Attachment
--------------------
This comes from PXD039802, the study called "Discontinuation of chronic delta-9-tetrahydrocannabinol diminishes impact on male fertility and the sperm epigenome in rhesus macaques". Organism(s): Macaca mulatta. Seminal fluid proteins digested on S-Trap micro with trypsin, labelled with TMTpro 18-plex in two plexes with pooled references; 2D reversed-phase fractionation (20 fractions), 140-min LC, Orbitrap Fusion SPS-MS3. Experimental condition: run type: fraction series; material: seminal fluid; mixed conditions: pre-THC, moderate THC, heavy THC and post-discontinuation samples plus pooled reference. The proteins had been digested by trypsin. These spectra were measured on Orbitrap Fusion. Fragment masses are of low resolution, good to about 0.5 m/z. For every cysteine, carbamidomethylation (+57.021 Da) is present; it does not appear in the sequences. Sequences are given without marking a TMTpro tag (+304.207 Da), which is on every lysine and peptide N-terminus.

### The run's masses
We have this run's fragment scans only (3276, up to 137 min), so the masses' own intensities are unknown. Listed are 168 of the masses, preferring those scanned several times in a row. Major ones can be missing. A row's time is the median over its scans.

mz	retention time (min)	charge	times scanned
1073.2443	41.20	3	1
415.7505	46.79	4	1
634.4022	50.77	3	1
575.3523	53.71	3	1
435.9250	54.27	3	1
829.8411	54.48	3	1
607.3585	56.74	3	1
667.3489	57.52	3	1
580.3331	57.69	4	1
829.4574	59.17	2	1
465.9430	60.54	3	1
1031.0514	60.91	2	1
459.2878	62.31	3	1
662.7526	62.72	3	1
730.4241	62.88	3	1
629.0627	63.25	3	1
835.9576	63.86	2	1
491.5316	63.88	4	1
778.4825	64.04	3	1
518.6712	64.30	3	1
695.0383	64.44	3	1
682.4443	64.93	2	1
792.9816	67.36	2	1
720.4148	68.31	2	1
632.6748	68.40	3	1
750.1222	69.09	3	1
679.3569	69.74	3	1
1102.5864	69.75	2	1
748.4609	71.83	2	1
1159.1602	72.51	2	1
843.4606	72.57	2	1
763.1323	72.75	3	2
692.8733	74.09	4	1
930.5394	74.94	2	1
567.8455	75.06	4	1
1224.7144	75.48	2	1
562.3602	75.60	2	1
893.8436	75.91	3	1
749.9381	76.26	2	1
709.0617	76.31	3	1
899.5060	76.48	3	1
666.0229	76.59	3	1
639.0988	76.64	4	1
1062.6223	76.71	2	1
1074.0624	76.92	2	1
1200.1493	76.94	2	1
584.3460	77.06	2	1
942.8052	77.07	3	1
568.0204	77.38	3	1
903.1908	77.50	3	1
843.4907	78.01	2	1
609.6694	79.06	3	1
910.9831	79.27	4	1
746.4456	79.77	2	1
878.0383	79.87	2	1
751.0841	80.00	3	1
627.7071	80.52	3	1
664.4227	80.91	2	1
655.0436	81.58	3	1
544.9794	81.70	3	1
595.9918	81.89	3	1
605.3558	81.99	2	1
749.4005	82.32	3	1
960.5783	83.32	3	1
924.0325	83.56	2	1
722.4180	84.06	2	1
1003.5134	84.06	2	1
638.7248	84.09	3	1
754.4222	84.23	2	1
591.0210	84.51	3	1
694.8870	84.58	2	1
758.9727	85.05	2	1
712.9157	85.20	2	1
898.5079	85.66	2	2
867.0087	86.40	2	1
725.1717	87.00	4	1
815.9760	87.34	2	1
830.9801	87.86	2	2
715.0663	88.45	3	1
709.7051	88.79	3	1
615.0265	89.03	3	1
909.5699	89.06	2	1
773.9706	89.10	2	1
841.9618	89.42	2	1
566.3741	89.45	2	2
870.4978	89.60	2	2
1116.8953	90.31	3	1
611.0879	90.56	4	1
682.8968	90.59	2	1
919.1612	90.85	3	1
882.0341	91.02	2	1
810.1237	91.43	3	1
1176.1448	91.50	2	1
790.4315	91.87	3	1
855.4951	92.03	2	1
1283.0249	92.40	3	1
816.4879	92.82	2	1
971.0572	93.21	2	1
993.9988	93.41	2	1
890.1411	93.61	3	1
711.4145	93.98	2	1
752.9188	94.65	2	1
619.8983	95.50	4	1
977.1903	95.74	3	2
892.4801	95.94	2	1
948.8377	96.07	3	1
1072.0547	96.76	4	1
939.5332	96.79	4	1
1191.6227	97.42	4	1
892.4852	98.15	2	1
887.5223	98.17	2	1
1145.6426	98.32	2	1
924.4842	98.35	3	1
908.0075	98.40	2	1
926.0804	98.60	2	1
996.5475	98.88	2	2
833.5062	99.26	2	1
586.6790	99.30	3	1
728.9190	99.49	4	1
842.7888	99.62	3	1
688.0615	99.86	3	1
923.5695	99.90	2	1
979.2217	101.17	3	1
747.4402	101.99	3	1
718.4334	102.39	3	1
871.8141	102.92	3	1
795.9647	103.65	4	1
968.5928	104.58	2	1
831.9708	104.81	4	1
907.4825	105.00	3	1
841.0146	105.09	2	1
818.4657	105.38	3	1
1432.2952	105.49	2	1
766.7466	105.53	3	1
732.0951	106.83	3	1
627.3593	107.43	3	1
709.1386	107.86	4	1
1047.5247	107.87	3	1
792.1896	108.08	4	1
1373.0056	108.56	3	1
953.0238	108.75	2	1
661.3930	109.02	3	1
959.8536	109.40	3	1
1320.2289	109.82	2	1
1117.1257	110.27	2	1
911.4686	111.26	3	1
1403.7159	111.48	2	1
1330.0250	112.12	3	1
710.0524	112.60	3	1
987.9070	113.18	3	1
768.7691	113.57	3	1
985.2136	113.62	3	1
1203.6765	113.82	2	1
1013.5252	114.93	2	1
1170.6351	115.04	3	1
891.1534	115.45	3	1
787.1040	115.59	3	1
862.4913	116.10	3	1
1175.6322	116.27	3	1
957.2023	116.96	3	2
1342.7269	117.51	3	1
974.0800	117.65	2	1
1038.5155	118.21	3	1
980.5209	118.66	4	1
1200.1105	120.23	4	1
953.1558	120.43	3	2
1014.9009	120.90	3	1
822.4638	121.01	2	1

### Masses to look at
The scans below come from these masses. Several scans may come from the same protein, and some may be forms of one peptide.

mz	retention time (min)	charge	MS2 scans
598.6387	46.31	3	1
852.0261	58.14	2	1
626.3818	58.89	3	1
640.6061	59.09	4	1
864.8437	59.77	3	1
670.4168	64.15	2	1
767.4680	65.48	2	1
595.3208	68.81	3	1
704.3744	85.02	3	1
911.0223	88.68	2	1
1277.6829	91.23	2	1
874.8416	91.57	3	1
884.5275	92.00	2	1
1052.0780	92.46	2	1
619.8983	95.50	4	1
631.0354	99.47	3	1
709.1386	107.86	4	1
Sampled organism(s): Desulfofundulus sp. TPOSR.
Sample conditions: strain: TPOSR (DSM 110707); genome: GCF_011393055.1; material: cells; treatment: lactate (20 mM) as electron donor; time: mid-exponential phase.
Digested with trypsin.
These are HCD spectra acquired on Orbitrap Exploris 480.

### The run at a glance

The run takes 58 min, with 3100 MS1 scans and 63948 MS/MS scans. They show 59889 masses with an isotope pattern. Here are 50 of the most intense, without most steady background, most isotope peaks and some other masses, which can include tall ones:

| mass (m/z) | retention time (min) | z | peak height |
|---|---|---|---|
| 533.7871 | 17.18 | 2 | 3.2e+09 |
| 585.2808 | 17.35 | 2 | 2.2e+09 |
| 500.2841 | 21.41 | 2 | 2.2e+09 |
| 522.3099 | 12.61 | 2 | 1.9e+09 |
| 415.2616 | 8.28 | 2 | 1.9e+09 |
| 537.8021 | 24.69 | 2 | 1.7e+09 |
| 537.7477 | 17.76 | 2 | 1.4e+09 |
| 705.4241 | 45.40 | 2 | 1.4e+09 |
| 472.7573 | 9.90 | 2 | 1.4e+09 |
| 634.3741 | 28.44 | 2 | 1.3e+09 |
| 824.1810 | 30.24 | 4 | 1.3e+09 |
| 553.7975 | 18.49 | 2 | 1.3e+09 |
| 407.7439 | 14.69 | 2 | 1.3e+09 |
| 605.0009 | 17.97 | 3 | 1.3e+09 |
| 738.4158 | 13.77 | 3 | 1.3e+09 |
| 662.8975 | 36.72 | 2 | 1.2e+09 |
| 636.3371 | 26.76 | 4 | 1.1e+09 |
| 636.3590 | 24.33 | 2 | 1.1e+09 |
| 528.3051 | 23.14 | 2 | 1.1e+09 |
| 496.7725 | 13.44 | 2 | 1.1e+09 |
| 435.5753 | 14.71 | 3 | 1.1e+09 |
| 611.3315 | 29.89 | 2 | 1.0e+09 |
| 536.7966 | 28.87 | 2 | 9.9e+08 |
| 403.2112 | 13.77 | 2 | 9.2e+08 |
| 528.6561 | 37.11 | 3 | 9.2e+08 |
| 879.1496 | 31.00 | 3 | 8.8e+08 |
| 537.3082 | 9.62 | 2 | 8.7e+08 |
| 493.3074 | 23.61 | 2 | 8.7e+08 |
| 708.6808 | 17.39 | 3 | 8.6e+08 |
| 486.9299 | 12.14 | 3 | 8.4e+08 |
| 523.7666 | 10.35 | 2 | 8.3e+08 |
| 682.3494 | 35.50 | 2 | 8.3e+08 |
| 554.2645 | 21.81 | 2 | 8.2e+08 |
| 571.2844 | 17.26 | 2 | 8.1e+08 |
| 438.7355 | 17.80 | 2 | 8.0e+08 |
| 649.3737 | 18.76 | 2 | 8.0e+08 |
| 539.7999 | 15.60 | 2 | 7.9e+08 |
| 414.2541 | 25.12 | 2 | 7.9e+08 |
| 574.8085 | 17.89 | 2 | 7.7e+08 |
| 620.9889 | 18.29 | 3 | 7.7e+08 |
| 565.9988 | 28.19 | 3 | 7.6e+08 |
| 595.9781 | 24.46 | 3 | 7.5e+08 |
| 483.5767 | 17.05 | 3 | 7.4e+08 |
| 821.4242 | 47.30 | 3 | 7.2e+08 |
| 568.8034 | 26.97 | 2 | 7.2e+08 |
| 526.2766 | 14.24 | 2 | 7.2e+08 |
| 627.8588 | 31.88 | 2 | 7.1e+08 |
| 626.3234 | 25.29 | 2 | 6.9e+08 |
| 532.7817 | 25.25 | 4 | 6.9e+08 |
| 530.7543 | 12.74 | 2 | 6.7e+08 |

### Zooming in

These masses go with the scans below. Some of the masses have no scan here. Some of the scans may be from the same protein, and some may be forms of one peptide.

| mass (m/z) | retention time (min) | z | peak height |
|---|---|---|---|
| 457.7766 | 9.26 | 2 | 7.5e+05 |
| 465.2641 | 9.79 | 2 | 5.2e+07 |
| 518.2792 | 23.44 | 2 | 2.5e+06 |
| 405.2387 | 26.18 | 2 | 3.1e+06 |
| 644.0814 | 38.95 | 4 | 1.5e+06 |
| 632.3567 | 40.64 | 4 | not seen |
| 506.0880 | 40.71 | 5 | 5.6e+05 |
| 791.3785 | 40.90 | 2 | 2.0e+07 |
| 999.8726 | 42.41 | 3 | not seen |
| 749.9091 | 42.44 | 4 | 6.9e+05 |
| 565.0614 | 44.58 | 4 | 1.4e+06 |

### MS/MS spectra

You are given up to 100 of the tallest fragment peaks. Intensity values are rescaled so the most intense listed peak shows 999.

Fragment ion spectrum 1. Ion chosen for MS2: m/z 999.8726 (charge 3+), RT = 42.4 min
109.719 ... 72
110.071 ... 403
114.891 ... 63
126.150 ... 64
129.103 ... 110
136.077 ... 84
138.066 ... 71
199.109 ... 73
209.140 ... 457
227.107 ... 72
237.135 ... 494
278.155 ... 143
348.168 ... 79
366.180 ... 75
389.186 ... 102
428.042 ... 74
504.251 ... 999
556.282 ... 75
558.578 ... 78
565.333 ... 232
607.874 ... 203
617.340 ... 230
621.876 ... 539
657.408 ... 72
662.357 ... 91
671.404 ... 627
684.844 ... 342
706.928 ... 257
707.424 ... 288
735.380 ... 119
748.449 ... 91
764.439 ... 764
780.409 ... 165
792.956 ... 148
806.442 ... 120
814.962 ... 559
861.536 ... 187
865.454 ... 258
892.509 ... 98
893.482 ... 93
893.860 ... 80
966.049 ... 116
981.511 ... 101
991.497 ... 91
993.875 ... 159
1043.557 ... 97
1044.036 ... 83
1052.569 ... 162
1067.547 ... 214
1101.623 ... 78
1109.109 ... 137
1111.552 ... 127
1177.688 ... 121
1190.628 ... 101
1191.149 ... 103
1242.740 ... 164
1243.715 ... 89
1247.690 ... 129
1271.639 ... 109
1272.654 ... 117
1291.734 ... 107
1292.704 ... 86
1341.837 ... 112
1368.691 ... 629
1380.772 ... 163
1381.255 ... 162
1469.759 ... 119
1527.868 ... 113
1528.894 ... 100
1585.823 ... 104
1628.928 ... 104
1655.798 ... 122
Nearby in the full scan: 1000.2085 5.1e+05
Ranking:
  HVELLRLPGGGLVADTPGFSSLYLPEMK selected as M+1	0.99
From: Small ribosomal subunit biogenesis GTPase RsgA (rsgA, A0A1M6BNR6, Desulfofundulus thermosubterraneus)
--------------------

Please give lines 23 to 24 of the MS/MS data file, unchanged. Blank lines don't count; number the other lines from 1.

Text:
778.4825	64.04	3	1
518.6712	64.30	3	1